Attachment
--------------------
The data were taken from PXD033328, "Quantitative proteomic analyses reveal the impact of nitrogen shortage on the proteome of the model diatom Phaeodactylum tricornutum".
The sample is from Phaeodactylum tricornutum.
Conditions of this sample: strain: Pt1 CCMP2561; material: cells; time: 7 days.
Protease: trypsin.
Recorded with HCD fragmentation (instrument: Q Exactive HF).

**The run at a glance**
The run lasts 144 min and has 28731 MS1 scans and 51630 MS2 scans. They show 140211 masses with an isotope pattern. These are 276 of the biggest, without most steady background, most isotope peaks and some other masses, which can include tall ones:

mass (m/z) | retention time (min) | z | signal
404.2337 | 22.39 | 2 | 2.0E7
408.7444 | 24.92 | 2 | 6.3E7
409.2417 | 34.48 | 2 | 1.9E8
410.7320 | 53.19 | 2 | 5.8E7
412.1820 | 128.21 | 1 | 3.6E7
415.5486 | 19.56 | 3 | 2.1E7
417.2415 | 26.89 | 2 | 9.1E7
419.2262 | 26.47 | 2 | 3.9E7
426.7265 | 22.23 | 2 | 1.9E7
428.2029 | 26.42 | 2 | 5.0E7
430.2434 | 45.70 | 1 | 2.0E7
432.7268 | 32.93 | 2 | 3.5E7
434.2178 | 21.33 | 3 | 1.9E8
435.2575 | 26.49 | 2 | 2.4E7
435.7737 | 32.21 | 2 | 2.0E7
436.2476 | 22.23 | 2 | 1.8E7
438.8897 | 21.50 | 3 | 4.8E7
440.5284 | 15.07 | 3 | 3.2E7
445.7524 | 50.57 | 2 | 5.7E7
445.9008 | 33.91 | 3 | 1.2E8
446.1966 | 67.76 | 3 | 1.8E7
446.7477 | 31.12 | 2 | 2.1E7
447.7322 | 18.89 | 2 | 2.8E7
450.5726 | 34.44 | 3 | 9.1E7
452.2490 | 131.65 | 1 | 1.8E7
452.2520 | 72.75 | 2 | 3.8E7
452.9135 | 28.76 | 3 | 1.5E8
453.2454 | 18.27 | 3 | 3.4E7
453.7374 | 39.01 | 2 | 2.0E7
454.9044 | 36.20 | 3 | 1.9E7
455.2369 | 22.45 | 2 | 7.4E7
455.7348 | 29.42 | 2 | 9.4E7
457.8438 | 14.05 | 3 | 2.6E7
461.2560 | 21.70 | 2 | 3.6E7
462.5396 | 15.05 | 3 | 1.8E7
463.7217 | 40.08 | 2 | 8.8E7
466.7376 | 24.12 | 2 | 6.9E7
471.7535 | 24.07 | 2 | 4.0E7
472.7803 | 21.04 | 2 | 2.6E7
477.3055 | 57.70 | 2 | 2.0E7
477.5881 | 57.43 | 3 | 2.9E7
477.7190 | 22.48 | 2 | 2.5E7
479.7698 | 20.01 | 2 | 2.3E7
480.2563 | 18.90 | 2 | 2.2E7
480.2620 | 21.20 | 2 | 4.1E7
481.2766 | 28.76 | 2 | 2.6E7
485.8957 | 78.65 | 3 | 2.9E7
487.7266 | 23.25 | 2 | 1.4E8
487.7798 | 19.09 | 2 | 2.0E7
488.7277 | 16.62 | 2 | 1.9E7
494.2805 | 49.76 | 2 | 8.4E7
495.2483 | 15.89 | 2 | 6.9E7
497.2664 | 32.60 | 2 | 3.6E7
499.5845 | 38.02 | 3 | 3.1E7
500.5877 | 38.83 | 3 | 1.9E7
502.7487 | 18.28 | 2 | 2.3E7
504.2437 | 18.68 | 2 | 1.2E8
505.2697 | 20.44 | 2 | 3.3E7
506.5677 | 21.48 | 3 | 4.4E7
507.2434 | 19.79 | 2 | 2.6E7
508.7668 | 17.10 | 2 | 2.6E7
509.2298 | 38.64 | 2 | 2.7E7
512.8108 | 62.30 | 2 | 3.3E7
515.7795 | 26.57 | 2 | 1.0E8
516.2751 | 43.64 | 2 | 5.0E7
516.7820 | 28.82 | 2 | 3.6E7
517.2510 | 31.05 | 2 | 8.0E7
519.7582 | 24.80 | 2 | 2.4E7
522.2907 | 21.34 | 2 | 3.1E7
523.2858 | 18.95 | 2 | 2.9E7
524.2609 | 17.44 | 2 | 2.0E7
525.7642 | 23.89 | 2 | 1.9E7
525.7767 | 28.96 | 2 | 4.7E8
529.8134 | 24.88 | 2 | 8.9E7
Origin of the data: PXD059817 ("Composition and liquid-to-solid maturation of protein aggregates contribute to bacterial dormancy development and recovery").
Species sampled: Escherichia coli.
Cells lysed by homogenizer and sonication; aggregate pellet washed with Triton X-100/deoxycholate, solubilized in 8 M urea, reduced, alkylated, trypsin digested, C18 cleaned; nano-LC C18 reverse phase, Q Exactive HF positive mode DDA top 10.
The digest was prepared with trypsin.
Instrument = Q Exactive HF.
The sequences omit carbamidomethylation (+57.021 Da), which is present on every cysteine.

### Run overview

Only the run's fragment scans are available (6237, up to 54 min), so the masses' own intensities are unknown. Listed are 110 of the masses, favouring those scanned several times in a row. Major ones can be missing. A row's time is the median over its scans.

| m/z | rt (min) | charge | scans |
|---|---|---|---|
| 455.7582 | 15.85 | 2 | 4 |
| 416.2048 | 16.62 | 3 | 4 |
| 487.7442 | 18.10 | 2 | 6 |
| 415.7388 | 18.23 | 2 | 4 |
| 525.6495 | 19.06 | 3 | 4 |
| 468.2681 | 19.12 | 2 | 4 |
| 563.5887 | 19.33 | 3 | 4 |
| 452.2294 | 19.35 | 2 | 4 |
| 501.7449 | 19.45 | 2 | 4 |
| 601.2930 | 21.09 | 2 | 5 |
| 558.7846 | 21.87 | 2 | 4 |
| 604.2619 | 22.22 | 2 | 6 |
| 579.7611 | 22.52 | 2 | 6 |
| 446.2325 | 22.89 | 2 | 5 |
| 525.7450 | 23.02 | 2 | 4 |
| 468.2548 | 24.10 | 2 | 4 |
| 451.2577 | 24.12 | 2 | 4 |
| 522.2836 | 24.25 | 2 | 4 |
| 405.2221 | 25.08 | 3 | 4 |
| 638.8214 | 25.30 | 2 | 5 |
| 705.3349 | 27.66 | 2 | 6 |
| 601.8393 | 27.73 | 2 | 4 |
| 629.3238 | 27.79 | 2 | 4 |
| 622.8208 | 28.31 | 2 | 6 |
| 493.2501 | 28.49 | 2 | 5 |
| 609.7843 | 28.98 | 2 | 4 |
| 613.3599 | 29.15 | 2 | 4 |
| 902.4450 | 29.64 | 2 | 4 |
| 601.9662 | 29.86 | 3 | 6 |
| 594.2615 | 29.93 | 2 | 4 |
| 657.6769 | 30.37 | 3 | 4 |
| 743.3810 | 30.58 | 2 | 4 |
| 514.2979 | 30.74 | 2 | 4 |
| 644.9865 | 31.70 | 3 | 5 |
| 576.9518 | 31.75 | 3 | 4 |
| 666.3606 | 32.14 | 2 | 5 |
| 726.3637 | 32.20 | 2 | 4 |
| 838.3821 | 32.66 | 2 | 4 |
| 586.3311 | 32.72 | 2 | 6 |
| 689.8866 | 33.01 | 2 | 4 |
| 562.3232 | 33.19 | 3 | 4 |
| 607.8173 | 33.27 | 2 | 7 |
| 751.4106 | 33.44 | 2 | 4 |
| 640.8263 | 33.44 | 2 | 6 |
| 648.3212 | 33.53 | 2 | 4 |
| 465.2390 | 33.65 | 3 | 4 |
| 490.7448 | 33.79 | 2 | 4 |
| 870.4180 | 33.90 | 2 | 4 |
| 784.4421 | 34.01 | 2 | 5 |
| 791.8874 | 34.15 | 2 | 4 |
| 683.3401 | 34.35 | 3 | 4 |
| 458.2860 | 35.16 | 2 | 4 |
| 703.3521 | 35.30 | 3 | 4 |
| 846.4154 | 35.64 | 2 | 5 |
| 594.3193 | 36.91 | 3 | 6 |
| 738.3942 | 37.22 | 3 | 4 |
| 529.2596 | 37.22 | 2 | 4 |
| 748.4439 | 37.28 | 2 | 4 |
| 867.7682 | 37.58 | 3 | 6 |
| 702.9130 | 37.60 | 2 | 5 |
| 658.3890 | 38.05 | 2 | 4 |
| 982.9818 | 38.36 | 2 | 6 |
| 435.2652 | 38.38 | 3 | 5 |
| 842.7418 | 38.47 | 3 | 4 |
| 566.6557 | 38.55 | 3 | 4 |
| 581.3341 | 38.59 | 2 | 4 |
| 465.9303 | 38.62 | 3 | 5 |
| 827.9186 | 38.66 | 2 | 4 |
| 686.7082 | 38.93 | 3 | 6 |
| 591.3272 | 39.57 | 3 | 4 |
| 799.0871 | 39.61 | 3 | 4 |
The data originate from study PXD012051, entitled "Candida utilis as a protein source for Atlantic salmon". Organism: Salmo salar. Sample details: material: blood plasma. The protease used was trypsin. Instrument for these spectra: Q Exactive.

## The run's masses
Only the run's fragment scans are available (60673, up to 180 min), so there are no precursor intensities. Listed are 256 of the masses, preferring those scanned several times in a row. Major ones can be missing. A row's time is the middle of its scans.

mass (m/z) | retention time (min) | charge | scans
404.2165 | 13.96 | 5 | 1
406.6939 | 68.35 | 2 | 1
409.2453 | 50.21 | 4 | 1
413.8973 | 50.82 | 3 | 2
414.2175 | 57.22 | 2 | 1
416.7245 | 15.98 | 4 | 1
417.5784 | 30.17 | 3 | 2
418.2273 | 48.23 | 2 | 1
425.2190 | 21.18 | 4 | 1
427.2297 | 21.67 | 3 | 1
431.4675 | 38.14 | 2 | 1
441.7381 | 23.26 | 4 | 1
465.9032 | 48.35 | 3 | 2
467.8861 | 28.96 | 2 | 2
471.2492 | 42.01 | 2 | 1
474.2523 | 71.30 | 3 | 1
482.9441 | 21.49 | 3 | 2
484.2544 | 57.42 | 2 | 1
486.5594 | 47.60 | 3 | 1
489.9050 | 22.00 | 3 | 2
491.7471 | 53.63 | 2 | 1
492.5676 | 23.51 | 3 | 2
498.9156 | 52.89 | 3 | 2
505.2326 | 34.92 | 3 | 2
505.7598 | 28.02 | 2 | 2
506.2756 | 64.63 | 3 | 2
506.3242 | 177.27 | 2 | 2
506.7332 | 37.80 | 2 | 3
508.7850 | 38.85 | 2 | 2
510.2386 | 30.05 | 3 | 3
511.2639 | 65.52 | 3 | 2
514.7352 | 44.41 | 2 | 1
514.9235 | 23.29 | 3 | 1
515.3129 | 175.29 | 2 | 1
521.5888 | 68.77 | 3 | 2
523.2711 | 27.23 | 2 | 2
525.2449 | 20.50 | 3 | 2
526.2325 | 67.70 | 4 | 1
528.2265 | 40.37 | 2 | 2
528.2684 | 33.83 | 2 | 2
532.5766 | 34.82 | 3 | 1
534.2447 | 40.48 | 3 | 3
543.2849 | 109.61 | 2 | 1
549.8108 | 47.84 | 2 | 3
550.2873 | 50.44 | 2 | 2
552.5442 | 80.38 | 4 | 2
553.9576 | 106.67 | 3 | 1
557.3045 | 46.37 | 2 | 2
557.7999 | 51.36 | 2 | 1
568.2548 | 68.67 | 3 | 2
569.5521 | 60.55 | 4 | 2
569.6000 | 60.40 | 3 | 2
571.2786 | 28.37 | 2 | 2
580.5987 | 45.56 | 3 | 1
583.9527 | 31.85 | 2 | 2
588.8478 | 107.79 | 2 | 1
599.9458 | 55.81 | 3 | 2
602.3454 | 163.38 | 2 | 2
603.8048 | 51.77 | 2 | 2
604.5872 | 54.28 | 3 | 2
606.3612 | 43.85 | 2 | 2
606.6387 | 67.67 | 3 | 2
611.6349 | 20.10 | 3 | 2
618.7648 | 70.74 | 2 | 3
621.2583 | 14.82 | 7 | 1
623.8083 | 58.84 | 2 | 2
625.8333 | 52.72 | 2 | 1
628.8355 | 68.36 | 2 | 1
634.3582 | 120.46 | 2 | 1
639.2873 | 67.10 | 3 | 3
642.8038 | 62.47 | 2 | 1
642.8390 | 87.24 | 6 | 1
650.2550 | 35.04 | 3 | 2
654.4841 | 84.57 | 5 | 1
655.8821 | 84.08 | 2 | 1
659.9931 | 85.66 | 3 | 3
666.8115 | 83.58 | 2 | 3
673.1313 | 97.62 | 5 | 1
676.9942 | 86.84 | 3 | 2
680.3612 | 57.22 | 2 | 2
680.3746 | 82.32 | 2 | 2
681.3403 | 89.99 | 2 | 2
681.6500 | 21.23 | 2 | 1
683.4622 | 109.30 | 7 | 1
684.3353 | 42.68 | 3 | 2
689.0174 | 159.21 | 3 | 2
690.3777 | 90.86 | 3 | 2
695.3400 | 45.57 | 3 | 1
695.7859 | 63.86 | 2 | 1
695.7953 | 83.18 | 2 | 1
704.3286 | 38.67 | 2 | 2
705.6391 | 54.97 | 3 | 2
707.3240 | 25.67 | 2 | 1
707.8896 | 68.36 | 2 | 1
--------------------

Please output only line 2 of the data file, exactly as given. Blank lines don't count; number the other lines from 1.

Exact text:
The sample is from Phaeodactylum tricornutum.